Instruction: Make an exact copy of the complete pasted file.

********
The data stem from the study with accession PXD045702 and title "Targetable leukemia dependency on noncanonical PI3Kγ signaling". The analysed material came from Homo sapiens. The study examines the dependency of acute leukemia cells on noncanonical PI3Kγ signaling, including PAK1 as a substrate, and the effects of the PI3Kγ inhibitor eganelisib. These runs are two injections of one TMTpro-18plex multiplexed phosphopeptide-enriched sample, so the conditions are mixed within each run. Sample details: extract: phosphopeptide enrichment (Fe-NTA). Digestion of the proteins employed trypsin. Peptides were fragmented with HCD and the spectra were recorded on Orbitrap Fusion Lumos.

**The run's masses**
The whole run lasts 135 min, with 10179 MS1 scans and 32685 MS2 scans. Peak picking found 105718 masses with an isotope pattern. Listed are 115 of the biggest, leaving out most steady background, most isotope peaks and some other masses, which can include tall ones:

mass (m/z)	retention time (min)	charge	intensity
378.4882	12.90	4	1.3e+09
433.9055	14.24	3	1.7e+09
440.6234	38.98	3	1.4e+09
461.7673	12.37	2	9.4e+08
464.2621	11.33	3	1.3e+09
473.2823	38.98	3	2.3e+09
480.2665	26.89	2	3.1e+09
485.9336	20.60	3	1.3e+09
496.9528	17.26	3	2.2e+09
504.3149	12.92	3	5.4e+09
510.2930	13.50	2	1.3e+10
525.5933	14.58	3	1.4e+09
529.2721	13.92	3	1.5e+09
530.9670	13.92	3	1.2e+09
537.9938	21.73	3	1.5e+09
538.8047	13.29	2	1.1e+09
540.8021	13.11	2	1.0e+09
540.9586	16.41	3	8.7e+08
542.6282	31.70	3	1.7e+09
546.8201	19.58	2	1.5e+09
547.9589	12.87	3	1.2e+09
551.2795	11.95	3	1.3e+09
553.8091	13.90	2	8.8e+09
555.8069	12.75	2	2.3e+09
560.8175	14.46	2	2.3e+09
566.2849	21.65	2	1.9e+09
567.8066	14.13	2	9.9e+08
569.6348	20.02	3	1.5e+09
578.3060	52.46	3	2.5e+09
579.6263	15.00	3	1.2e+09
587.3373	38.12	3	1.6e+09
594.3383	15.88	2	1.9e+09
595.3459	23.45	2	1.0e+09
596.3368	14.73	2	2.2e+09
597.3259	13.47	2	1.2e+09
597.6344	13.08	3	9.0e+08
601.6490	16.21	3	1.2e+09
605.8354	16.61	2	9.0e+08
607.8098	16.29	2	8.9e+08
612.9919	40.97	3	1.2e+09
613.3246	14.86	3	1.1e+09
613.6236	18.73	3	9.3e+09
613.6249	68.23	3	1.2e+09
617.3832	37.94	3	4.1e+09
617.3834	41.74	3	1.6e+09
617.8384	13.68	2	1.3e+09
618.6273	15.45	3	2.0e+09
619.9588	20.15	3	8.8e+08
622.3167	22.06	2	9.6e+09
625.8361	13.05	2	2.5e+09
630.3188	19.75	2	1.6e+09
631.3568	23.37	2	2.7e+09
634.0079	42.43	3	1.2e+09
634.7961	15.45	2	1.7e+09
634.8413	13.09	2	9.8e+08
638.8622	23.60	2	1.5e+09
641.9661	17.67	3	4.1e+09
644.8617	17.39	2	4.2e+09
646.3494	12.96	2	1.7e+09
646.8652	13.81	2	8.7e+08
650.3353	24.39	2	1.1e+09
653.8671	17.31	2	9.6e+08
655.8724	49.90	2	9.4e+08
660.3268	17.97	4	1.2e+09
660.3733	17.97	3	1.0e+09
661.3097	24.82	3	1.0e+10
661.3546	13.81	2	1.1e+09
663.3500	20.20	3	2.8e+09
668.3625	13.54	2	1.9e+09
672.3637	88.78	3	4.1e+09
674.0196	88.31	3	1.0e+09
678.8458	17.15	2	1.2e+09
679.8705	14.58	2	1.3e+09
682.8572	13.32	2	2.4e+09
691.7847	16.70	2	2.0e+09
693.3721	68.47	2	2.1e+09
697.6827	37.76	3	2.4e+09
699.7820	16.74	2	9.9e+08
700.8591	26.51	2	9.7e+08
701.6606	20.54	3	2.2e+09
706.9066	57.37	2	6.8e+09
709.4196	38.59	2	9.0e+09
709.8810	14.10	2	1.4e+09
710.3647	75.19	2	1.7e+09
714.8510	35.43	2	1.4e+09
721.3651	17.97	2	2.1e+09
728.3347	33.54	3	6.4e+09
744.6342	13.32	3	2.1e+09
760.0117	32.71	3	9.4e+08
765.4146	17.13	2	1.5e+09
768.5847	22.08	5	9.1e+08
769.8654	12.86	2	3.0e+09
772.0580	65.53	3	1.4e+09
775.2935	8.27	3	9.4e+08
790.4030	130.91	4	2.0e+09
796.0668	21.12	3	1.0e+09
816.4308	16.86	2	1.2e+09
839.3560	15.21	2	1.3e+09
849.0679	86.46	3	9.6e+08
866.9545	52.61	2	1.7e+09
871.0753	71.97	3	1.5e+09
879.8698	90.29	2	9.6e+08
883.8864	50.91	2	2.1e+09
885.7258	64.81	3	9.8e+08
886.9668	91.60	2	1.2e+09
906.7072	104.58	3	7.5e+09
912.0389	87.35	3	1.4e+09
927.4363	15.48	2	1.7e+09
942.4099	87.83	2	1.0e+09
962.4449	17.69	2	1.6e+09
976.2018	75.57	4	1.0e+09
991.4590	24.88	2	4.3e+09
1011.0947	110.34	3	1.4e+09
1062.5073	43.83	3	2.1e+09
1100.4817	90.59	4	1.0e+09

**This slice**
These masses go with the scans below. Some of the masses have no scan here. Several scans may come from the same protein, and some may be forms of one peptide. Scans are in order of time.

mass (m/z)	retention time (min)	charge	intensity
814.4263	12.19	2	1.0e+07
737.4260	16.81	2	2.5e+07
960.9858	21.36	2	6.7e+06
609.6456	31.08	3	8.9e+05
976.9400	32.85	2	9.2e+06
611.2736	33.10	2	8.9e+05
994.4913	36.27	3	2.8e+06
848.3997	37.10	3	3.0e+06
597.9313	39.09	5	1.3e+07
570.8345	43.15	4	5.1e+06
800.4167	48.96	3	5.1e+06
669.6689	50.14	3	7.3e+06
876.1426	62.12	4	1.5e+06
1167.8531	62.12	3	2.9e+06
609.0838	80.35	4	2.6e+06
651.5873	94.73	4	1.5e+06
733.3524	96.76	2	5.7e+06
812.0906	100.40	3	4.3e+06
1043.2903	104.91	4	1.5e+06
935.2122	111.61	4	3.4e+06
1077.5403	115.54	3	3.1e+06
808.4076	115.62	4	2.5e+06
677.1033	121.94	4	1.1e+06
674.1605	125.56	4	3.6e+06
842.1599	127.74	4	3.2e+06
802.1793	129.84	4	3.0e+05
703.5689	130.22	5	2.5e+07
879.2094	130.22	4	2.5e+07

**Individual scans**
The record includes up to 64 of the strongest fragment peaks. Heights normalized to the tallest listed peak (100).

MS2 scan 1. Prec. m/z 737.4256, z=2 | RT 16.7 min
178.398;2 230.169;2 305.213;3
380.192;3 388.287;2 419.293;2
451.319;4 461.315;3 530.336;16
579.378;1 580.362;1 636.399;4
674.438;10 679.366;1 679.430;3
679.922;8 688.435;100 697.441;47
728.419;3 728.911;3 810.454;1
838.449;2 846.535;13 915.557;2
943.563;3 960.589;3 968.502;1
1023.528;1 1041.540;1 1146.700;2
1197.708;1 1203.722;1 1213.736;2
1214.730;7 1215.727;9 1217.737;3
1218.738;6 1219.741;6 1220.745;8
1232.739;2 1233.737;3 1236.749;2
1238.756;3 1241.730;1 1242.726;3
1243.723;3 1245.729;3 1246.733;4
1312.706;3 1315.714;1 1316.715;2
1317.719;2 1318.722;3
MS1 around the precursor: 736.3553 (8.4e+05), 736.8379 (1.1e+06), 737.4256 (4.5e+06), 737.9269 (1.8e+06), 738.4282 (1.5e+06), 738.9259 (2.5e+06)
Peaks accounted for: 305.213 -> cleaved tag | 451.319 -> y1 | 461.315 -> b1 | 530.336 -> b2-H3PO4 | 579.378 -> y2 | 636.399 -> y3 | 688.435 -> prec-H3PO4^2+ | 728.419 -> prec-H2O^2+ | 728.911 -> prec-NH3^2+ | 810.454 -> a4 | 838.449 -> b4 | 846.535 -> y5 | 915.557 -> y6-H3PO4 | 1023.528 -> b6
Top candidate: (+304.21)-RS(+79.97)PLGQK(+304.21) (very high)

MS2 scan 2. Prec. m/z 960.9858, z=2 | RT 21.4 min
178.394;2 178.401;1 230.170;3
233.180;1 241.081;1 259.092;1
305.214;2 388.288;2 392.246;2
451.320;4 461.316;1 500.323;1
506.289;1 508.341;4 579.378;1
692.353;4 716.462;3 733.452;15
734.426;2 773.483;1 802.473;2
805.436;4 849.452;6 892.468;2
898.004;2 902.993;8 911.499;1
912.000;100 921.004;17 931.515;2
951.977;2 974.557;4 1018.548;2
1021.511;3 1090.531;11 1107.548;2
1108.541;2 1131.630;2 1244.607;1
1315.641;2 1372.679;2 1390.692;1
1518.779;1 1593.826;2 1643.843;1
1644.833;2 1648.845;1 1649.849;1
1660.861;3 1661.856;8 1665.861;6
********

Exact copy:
The data stem from the study with accession PXD045702 and title "Targetable leukemia dependency on noncanonical PI3Kγ signaling". The analysed material came from Homo sapiens. The study examines the dependency of acute leukemia cells on noncanonical PI3Kγ signaling, including PAK1 as a substrate, and the effects of the PI3Kγ inhibitor eganelisib. These runs are two injections of one TMTpro-18plex multiplexed phosphopeptide-enriched sample, so the conditions are mixed within each run. Sample details: extract: phosphopeptide enrichment (Fe-NTA). Digestion of the proteins employed trypsin. Peptides were fragmented with HCD and the spectra were recorded on Orbitrap Fusion Lumos.

**The run's masses**
The whole run lasts 135 min, with 10179 MS1 scans and 32685 MS2 scans. Peak picking found 105718 masses with an isotope pattern. Listed are 115 of the biggest, leaving out most steady background, most isotope peaks and some other masses, which can include tall ones:

mass (m/z)	retention time (min)	charge	intensity
378.4882	12.90	4	1.3e+09
433.9055	14.24	3	1.7e+09
440.6234	38.98	3	1.4e+09
461.7673	12.37	2	9.4e+08
464.2621	11.33	3	1.3e+09
473.2823	38.98	3	2.3e+09
480.2665	26.89	2	3.1e+09
485.9336	20.60	3	1.3e+09
496.9528	17.26	3	2.2e+09
504.3149	12.92	3	5.4e+09
510.2930	13.50	2	1.3e+10
525.5933	14.58	3	1.4e+09
529.2721	13.92	3	1.5e+09
530.9670	13.92	3	1.2e+09
537.9938	21.73	3	1.5e+09
538.8047	13.29	2	1.1e+09
540.8021	13.11	2	1.0e+09
540.9586	16.41	3	8.7e+08
542.6282	31.70	3	1.7e+09
546.8201	19.58	2	1.5e+09
547.9589	12.87	3	1.2e+09
551.2795	11.95	3	1.3e+09
553.8091	13.90	2	8.8e+09
555.8069	12.75	2	2.3e+09
560.8175	14.46	2	2.3e+09
566.2849	21.65	2	1.9e+09
567.8066	14.13	2	9.9e+08
569.6348	20.02	3	1.5e+09
578.3060	52.46	3	2.5e+09
579.6263	15.00	3	1.2e+09
587.3373	38.12	3	1.6e+09
594.3383	15.88	2	1.9e+09
595.3459	23.45	2	1.0e+09
596.3368	14.73	2	2.2e+09
597.3259	13.47	2	1.2e+09
597.6344	13.08	3	9.0e+08
601.6490	16.21	3	1.2e+09
605.8354	16.61	2	9.0e+08
607.8098	16.29	2	8.9e+08
612.9919	40.97	3	1.2e+09
613.3246	14.86	3	1.1e+09
613.6236	18.73	3	9.3e+09
613.6249	68.23	3	1.2e+09
617.3832	37.94	3	4.1e+09
617.3834	41.74	3	1.6e+09
617.8384	13.68	2	1.3e+09
618.6273	15.45	3	2.0e+09
619.9588	20.15	3	8.8e+08
622.3167	22.06	2	9.6e+09
625.8361	13.05	2	2.5e+09
630.3188	19.75	2	1.6e+09
631.3568	23.37	2	2.7e+09
634.0079	42.43	3	1.2e+09
634.7961	15.45	2	1.7e+09
634.8413	13.09	2	9.8e+08
638.8622	23.60	2	1.5e+09
641.9661	17.67	3	4.1e+09
644.8617	17.39	2	4.2e+09
646.3494	12.96	2	1.7e+09
646.8652	13.81	2	8.7e+08
650.3353	24.39	2	1.1e+09
653.8671	17.31	2	9.6e+08
655.8724	49.90	2	9.4e+08
660.3268	17.97	4	1.2e+09
660.3733	17.97	3	1.0e+09
661.3097	24.82	3	1.0e+10
661.3546	13.81	2	1.1e+09
663.3500	20.20	3	2.8e+09
668.3625	13.54	2	1.9e+09
672.3637	88.78	3	4.1e+09
674.0196	88.31	3	1.0e+09
678.8458	17.15	2	1.2e+09
679.8705	14.58	2	1.3e+09
682.8572	13.32	2	2.4e+09
691.7847	16.70	2	2.0e+09
693.3721	68.47	2	2.1e+09
697.6827	37.76	3	2.4e+09
699.7820	16.74	2	9.9e+08
700.8591	26.51	2	9.7e+08
701.6606	20.54	3	2.2e+09
706.9066	57.37	2	6.8e+09
709.4196	38.59	2	9.0e+09
709.8810	14.10	2	1.4e+09
710.3647	75.19	2	1.7e+09
714.8510	35.43	2	1.4e+09
721.3651	17.97	2	2.1e+09
728.3347	33.54	3	6.4e+09
744.6342	13.32	3	2.1e+09
760.0117	32.71	3	9.4e+08
765.4146	17.13	2	1.5e+09
768.5847	22.08	5	9.1e+08
769.8654	12.86	2	3.0e+09
772.0580	65.53	3	1.4e+09
775.2935	8.27	3	9.4e+08
790.4030	130.91	4	2.0e+09
796.0668	21.12	3	1.0e+09
816.4308	16.86	2	1.2e+09
839.3560	15.21	2	1.3e+09
849.0679	86.46	3	9.6e+08
866.9545	52.61	2	1.7e+09
871.0753	71.97	3	1.5e+09
879.8698	90.29	2	9.6e+08
883.8864	50.91	2	2.1e+09
885.7258	64.81	3	9.8e+08
886.9668	91.60	2	1.2e+09
906.7072	104.58	3	7.5e+09
912.0389	87.35	3	1.4e+09
927.4363	15.48	2	1.7e+09
942.4099	87.83	2	1.0e+09
962.4449	17.69	2	1.6e+09
976.2018	75.57	4	1.0e+09
991.4590	24.88	2	4.3e+09
1011.0947	110.34	3	1.4e+09
1062.5073	43.83	3	2.1e+09
1100.4817	90.59	4	1.0e+09

**This slice**
These masses go with the scans below. Some of the masses have no scan here. Several scans may come from the same protein, and some may be forms of one peptide. Scans are in order of time.

mass (m/z)	retention time (min)	charge	intensity
814.4263	12.19	2	1.0e+07
737.4260	16.81	2	2.5e+07
960.9858	21.36	2	6.7e+06
609.6456	31.08	3	8.9e+05
976.9400	32.85	2	9.2e+06
611.2736	33.10	2	8.9e+05
994.4913	36.27	3	2.8e+06
848.3997	37.10	3	3.0e+06
597.9313	39.09	5	1.3e+07
570.8345	43.15	4	5.1e+06
800.4167	48.96	3	5.1e+06
669.6689	50.14	3	7.3e+06
876.1426	62.12	4	1.5e+06
1167.8531	62.12	3	2.9e+06
609.0838	80.35	4	2.6e+06
651.5873	94.73	4	1.5e+06
733.3524	96.76	2	5.7e+06
812.0906	100.40	3	4.3e+06
1043.2903	104.91	4	1.5e+06
935.2122	111.61	4	3.4e+06
1077.5403	115.54	3	3.1e+06
808.4076	115.62	4	2.5e+06
677.1033	121.94	4	1.1e+06
674.1605	125.56	4	3.6e+06
842.1599	127.74	4	3.2e+06
802.1793	129.84	4	3.0e+05
703.5689	130.22	5	2.5e+07
879.2094	130.22	4	2.5e+07

**Individual scans**
The record includes up to 64 of the strongest fragment peaks. Heights normalized to the tallest listed peak (100).

MS2 scan 1. Prec. m/z 737.4256, z=2 | RT 16.7 min
178.398;2 230.169;2 305.213;3
380.192;3 388.287;2 419.293;2
451.319;4 461.315;3 530.336;16
579.378;1 580.362;1 636.399;4
674.438;10 679.366;1 679.430;3
679.922;8 688.435;100 697.441;47
728.419;3 728.911;3 810.454;1
838.449;2 846.535;13 915.557;2
943.563;3 960.589;3 968.502;1
1023.528;1 1041.540;1 1146.700;2
1197.708;1 1203.722;1 1213.736;2
1214.730;7 1215.727;9 1217.737;3
1218.738;6 1219.741;6 1220.745;8
1232.739;2 1233.737;3 1236.749;2
1238.756;3 1241.730;1 1242.726;3
1243.723;3 1245.729;3 1246.733;4
1312.706;3 1315.714;1 1316.715;2
1317.719;2 1318.722;3
MS1 around the precursor: 736.3553 (8.4e+05), 736.8379 (1.1e+06), 737.4256 (4.5e+06), 737.9269 (1.8e+06), 738.4282 (1.5e+06), 738.9259 (2.5e+06)
Peaks accounted for: 305.213 -> cleaved tag | 451.319 -> y1 | 461.315 -> b1 | 530.336 -> b2-H3PO4 | 579.378 -> y2 | 636.399 -> y3 | 688.435 -> prec-H3PO4^2+ | 728.419 -> prec-H2O^2+ | 728.911 -> prec-NH3^2+ | 810.454 -> a4 | 838.449 -> b4 | 846.535 -> y5 | 915.557 -> y6-H3PO4 | 1023.528 -> b6
Top candidate: (+304.21)-RS(+79.97)PLGQK(+304.21) (very high)

MS2 scan 2. Prec. m/z 960.9858, z=2 | RT 21.4 min
178.394;2 178.401;1 230.170;3
233.180;1 241.081;1 259.092;1
305.214;2 388.288;2 392.246;2
451.320;4 461.316;1 500.323;1
506.289;1 508.341;4 579.378;1
692.353;4 716.462;3 733.452;15
734.426;2 773.483;1 802.473;2
805.436;4 849.452;6 892.468;2
898.004;2 902.993;8 911.499;1
912.000;100 921.004;17 931.515;2
951.977;2 974.557;4 1018.548;2
1021.511;3 1090.531;11 1107.548;2
1108.541;2 1131.630;2 1244.607;1
1315.641;2 1372.679;2 1390.692;1
1518.779;1 1593.826;2 1643.843;1
1644.833;2 1648.845;1 1649.849;1
1660.861;3 1661.856;8 1665.861;6